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developed Privately

Privately Developed Moon Lander Model Arrives at NASA for Testing – VOA Learning English



A full-size model of a privately-developed moon lander has arrived at the U.S. space agency NASA for examination and testing.

The model, also known as a mock-up, stands more than 12 meters high. The design represents one of three lunar landers being developed for NASA by three different companies.

The mock-up was recently sent to NASA’s Johnson Space Center in Houston, Texas. Blue Origin, a Washington state-based space flight company, produced it.

NASA announced earlier this year it had chosen three American businesses to develop, build and fly lunar landers for future missions to the moon. The other two companies are California’s SpaceX and Dynetics of Alabama.

SpaceX made history in May by launching two astronauts into space aboard a spacecraft the company built and operated for NASA. It was the first time astronauts had launched from American soil since the last space shuttle flight in 2011.

Altogether, NASA has agreed to pay the three companies $967 million to design and develop human landing systems for its Artemis program. The goal of Artemis is to return astronauts to the moon in 2024, NASA officials have said.

The space agency’s next goal is to establish a long-term base on the moon by 2028. From there, NASA says it hopes to launch a series of space operations, including missions to Mars.

Blue Origin’s model is not a working version of the lander. But it does include full elements designed to give NASA engineers an up-close look at the landing system.

One of the main goals of the mock-up operation will be to test how effectively the lunar lander can get crew, equipment and supplies on and off of the vehicle, Blue Origin said in a statement. It will also be a chance for astronauts to examine the equipment and provide their feedback on the design.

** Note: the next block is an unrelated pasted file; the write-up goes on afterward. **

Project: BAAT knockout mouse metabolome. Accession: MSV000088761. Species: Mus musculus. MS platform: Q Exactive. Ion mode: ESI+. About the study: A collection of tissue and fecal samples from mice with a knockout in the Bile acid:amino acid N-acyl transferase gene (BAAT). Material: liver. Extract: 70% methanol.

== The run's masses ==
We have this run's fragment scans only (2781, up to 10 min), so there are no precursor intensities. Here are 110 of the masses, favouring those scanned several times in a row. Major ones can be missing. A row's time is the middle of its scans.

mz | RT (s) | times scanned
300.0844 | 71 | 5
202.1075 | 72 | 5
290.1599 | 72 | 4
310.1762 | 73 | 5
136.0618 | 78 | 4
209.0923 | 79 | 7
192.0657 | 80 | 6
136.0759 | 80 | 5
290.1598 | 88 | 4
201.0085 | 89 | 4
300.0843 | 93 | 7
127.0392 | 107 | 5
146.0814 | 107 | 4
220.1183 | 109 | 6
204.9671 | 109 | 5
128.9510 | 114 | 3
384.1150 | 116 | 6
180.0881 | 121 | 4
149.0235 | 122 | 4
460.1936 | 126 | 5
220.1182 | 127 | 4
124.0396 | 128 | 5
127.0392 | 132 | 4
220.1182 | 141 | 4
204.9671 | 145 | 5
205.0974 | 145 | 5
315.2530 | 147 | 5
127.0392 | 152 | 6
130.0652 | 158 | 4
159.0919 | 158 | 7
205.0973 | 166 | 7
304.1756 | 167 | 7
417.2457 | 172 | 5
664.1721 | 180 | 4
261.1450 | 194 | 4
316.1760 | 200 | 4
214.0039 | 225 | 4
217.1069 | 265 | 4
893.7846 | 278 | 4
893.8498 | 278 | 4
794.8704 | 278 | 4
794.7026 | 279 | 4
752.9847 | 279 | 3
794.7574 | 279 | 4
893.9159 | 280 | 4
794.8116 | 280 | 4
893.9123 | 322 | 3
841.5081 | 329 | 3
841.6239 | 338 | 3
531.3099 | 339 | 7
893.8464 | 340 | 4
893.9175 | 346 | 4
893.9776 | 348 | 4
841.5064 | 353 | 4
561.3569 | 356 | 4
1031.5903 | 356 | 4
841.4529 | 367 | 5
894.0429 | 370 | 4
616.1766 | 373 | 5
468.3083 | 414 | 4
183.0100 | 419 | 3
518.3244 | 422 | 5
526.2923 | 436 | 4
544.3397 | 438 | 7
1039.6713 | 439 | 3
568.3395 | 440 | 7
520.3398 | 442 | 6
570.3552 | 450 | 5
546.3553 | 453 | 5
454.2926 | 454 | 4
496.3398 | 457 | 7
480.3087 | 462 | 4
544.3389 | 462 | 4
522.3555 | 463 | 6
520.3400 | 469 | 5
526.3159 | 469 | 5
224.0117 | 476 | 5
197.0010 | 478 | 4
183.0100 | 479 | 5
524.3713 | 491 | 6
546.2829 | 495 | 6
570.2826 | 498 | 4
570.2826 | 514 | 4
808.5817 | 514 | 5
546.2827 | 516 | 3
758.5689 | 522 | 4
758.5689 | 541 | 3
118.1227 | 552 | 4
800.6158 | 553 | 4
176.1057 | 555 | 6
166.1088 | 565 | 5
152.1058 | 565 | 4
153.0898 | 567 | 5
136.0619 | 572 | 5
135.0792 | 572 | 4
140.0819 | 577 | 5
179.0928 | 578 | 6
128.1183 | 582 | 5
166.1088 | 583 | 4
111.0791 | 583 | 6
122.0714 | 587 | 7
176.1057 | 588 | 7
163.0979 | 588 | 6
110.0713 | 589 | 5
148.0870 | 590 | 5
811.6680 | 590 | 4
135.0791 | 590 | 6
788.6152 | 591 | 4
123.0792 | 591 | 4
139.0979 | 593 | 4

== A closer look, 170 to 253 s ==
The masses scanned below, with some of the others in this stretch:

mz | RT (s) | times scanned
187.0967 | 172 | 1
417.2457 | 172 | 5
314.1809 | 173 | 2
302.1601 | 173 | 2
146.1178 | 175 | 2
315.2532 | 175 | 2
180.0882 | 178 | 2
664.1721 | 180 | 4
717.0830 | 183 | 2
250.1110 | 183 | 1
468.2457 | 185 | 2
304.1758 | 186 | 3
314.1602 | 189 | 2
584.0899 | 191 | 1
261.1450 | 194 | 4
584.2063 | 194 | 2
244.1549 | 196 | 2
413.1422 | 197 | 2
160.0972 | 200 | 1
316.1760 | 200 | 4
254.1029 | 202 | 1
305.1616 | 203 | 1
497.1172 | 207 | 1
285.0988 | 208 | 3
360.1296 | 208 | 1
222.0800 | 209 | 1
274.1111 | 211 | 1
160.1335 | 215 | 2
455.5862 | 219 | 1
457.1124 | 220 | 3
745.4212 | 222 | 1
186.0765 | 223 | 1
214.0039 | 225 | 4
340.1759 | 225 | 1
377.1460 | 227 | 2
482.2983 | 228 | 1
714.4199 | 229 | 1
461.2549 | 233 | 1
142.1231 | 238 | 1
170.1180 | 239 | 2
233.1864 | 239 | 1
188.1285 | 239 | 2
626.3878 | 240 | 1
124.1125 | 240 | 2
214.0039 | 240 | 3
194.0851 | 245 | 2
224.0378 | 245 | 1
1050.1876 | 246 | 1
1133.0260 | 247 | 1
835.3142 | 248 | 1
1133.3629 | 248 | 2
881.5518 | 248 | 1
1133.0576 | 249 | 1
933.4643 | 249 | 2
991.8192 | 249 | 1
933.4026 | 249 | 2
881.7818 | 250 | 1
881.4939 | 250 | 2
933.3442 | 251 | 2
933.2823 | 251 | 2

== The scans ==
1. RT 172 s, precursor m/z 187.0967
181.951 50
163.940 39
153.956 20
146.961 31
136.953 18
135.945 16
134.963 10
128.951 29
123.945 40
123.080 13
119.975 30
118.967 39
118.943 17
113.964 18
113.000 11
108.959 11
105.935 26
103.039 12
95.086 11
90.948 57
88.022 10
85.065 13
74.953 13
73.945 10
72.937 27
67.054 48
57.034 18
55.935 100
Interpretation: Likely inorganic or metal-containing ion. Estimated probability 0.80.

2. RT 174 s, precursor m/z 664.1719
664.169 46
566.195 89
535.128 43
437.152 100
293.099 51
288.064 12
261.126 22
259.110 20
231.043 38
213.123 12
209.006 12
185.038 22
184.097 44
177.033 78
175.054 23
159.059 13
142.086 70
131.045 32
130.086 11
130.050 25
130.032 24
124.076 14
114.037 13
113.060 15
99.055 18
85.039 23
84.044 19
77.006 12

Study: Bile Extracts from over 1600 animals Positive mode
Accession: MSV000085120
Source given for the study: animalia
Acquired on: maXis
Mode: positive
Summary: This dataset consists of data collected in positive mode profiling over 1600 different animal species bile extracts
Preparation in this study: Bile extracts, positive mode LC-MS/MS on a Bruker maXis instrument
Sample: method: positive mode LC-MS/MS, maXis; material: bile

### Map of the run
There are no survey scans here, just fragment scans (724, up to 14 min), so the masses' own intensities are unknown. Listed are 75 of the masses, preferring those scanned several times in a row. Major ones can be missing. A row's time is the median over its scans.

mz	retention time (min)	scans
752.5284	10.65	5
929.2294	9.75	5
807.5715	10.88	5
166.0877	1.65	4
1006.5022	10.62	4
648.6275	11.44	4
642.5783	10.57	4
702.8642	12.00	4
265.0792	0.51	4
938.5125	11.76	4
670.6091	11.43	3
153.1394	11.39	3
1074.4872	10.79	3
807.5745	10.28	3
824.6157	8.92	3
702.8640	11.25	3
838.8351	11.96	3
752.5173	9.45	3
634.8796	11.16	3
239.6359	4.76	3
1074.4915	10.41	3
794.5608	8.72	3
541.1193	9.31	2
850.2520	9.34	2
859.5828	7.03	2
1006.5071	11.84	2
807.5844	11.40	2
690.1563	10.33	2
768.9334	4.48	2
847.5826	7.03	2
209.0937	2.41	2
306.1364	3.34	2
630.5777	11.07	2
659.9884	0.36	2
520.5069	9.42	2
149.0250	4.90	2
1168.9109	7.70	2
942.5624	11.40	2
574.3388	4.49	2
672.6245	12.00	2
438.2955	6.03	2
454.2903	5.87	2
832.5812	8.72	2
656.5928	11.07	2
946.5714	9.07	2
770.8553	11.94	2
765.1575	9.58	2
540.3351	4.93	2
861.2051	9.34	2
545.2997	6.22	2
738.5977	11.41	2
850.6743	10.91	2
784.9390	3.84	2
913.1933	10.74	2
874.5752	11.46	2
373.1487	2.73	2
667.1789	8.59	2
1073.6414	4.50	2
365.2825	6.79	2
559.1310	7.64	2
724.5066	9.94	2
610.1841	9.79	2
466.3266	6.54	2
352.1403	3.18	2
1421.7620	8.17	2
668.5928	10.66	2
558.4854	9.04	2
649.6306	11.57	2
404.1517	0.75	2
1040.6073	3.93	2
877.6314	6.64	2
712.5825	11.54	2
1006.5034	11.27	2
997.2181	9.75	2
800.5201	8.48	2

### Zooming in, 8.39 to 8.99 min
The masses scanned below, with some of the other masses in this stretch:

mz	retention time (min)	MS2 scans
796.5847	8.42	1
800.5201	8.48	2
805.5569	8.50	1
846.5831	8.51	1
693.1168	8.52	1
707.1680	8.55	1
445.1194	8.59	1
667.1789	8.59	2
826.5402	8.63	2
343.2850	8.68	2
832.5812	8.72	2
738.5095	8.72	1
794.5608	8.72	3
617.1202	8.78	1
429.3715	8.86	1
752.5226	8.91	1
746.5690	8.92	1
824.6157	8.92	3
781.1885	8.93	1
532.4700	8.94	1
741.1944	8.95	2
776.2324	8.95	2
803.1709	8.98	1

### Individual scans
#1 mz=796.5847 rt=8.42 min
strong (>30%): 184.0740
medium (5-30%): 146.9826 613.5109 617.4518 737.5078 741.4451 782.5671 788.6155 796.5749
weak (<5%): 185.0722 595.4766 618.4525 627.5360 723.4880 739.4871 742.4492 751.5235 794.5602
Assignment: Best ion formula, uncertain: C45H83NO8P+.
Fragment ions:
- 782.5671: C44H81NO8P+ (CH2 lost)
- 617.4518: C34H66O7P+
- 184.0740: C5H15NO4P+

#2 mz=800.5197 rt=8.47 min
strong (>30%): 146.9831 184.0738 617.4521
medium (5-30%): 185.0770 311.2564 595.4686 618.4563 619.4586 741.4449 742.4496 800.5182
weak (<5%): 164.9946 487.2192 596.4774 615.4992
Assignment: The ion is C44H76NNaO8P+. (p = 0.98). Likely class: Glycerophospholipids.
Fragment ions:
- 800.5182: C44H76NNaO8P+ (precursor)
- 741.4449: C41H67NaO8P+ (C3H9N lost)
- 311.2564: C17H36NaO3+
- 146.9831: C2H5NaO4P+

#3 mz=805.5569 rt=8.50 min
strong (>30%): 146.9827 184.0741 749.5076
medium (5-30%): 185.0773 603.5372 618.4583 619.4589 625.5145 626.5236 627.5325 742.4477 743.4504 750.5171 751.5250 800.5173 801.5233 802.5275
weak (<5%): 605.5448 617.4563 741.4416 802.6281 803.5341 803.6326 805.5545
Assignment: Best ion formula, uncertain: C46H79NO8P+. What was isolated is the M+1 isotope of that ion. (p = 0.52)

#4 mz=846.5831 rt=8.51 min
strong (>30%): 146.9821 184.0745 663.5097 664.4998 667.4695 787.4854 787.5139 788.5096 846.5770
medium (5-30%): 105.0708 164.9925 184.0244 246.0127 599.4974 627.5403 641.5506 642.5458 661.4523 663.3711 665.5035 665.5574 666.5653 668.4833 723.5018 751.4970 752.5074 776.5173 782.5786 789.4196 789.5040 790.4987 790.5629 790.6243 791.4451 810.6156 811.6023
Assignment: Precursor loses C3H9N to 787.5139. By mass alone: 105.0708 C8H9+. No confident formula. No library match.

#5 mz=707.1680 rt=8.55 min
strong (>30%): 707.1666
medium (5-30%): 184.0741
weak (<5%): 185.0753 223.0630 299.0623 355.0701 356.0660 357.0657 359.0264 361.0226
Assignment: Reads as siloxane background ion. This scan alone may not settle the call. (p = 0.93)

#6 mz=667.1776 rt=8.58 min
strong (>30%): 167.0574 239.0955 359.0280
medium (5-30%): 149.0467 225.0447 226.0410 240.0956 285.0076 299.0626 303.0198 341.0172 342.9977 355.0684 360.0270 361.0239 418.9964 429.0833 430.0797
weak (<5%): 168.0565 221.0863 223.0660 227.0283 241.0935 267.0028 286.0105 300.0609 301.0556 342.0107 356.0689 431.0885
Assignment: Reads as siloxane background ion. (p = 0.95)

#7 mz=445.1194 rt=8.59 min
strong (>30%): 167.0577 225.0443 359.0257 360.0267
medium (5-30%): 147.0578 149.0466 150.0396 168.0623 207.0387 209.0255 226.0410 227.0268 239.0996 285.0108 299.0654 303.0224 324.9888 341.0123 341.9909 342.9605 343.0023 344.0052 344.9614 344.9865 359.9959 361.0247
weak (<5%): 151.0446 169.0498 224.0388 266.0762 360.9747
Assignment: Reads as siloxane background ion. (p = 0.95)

Shown is an artist's concept of a Blue Origin commercial lunar lander on the Moon. Blue Origin was one of five companies announced on Nov. 18, 2src19, as taking part in NASA’s Commercial Lunar Payload Services or CLPS initiative. (Image Credit: Blue Origin

Shown is an artist’s concept of a Blue Origin commercial lunar lander on the Moon. Blue Origin was one of five companies announced on Nov. 18, 2019, as taking part in NASA’s Commercial Lunar Payload Services or CLPS initiative. (Image Credit: Blue Origin

Blue Origin formed a “National Team” with other companies to work on the lunar lander project. The team includes Lockheed Martin, Northrop Grumman and Draper.

The system is based on three main parts: the Ascent Element, the Descent Element and the Transfer Element.

Lockheed Martin is designing the Ascent Element, where the crew would be housed during moon missions. The Descent Element, developed by Blue Origin, would carry the astronauts to the surface of the moon. The Transfer Element, designed by Northrop Grumman, links up with the lander and would guide the crew through low lunar orbit in preparation for landing.

Leaders of the National Team say they decided to create the three lander components to speed up the design and development process. This method permits the team to carry out independent development and testing of individual elements, without affecting the full system, Blue Origin said.

Both the Ascent Element and the Descent Element were sent to NASA for examination and testing.

Brent Sherwood is vice president of Advanced Development Programs for Blue Origin. “Testing this engineering mock-up for crew interaction is a step toward making this historic mission real,” he said in a statement.